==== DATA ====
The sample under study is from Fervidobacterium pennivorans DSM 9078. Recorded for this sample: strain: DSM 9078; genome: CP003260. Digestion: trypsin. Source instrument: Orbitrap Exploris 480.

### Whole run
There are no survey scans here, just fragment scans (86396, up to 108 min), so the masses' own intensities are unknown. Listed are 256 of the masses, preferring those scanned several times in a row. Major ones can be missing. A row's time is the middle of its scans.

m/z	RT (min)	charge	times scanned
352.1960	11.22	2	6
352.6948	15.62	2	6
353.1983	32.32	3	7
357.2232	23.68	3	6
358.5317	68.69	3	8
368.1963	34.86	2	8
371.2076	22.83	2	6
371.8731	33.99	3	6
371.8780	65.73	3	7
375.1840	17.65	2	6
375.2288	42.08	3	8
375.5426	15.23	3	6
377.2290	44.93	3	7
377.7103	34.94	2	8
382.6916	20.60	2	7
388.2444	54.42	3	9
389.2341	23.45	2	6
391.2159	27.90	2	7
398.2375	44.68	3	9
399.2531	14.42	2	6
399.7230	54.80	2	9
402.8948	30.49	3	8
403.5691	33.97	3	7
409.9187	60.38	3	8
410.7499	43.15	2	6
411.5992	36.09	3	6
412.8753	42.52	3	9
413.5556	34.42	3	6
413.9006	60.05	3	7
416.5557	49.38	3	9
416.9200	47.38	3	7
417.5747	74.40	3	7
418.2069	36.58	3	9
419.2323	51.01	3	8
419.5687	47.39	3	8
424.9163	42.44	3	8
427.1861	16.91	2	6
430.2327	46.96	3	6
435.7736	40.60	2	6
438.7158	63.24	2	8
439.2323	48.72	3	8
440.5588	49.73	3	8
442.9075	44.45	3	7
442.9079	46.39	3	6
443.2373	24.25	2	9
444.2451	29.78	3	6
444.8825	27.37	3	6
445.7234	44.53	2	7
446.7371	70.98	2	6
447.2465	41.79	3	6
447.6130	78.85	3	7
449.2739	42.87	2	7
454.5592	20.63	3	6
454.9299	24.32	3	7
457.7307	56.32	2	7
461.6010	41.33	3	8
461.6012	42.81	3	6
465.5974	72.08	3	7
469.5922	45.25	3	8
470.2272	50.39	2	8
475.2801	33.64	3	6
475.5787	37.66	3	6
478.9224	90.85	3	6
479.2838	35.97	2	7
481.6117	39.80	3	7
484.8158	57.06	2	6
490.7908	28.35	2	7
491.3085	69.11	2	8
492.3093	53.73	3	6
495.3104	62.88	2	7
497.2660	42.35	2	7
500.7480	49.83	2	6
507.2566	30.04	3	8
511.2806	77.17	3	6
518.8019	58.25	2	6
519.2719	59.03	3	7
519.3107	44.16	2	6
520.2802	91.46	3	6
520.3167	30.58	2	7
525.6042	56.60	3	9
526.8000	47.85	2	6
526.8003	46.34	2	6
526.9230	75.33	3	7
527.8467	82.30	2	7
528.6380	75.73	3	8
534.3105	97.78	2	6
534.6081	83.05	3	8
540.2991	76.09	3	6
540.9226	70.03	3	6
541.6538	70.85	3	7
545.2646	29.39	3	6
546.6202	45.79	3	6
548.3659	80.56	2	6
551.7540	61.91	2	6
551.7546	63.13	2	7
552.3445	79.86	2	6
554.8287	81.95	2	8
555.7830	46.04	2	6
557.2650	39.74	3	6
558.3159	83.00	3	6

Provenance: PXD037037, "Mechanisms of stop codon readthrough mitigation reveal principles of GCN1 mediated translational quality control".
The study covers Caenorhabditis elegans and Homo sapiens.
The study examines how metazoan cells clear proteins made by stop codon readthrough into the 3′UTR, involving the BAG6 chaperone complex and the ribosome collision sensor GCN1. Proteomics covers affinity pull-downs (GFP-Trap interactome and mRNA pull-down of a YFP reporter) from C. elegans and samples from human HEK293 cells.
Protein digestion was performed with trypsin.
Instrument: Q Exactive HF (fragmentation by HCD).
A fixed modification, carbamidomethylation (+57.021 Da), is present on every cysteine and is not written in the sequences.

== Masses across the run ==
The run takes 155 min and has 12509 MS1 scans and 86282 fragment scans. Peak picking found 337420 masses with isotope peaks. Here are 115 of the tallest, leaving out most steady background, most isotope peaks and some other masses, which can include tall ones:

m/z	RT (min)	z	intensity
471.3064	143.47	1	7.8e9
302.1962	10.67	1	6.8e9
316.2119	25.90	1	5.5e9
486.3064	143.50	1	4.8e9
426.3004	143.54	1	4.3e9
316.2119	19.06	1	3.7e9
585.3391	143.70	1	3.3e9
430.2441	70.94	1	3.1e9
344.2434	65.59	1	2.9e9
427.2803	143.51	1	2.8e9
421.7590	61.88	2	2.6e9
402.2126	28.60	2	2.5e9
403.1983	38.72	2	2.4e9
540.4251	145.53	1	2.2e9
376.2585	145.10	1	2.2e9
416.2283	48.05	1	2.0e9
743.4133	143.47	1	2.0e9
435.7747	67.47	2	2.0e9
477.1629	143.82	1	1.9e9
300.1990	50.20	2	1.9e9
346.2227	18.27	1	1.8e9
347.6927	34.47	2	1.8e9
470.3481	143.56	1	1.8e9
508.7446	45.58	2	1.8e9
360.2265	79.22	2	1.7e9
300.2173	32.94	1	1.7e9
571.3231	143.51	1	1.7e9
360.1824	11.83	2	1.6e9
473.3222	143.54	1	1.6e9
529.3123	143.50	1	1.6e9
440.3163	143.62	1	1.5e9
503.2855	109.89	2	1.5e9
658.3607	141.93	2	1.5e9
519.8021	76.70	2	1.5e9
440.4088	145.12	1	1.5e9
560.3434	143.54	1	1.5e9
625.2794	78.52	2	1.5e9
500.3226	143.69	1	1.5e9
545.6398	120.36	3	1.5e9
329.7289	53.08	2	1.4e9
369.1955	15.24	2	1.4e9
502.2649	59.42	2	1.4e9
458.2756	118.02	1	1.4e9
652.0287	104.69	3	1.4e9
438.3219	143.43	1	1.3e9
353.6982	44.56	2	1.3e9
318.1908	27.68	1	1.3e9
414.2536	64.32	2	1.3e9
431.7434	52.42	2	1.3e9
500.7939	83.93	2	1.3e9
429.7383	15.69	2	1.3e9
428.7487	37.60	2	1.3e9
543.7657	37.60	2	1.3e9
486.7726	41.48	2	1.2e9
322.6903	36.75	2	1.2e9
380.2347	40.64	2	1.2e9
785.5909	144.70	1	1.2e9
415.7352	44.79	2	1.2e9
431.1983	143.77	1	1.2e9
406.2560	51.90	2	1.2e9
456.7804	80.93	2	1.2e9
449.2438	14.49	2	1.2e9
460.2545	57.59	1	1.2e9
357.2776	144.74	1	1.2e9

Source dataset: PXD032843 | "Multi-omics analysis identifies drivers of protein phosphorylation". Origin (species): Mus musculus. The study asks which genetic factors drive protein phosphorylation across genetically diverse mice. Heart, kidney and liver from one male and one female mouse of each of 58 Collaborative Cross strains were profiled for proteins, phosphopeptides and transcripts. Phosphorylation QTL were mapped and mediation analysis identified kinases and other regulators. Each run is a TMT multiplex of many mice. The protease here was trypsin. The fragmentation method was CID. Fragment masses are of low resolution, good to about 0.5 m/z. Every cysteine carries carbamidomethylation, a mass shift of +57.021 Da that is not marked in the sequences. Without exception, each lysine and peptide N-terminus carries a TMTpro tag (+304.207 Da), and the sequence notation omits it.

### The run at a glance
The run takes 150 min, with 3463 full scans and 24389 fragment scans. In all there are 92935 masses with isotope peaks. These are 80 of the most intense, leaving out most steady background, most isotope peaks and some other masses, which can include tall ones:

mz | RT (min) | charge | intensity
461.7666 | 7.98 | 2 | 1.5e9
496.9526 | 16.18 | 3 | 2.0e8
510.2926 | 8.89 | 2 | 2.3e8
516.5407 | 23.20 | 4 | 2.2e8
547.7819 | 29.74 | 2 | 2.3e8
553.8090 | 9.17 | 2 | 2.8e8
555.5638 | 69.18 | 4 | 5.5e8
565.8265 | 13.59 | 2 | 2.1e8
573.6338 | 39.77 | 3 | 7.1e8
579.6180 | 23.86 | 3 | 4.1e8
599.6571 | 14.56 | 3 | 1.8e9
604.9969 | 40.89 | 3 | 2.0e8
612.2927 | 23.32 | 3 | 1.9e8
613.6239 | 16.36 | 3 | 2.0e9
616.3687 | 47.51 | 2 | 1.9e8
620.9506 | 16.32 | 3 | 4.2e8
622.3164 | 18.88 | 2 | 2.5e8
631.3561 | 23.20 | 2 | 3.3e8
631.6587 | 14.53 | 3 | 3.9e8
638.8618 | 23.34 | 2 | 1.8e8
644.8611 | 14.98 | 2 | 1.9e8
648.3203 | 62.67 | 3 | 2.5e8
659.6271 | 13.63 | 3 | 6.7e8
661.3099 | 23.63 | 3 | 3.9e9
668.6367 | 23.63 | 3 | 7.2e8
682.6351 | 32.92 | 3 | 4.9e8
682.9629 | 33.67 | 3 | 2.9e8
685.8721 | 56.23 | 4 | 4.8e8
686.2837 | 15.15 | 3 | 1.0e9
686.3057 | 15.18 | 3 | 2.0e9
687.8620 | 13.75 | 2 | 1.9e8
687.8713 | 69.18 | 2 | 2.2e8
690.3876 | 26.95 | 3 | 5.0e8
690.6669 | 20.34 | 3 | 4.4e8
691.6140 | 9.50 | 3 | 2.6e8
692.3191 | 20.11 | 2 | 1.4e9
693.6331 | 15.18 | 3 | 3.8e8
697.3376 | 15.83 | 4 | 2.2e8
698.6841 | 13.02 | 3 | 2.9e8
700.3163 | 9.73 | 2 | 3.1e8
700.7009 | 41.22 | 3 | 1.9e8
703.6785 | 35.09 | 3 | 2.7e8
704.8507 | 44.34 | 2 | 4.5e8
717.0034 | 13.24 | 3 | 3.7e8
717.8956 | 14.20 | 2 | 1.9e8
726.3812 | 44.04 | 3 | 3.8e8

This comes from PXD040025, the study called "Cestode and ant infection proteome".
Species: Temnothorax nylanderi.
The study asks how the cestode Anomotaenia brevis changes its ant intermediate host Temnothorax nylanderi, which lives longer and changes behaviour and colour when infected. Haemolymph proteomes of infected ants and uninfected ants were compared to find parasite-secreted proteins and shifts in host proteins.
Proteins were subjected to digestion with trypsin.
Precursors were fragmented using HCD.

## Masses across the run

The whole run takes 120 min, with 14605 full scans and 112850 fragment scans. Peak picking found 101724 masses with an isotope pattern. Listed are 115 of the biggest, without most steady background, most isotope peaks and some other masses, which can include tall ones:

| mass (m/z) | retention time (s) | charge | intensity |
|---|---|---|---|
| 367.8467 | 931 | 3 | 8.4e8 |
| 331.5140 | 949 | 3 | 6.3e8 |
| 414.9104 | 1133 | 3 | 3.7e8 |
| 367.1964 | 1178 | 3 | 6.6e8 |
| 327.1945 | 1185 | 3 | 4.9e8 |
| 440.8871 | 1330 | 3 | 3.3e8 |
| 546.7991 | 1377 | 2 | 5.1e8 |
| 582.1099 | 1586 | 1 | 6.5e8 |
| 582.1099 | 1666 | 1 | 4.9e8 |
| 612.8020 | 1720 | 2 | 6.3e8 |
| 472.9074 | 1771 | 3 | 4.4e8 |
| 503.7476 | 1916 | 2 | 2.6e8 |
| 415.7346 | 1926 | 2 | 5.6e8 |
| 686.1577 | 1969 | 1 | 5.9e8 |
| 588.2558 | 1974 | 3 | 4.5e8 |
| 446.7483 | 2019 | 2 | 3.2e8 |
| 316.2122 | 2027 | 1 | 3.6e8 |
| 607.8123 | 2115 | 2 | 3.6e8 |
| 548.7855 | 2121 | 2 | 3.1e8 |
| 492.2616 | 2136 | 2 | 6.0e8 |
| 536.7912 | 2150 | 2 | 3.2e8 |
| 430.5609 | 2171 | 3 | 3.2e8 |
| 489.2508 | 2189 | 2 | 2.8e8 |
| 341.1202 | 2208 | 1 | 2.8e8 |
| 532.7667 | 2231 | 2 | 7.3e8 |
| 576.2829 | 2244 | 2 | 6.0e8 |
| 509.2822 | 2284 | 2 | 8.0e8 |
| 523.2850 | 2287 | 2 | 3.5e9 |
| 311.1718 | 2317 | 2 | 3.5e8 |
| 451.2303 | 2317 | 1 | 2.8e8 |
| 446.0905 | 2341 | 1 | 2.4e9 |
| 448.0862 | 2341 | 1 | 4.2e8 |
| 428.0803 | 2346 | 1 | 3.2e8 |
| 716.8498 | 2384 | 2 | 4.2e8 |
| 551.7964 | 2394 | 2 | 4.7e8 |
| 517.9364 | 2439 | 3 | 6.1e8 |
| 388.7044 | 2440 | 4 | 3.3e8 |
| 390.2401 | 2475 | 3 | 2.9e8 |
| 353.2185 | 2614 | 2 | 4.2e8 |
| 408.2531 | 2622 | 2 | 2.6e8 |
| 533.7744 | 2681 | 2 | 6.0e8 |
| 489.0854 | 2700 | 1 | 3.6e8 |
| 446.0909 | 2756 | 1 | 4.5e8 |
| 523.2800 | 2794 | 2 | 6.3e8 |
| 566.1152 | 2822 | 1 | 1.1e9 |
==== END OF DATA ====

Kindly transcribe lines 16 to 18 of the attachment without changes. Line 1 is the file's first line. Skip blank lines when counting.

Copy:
375.5426	15.23	3	6
377.2290	44.93	3	7
377.7103	34.94	2	8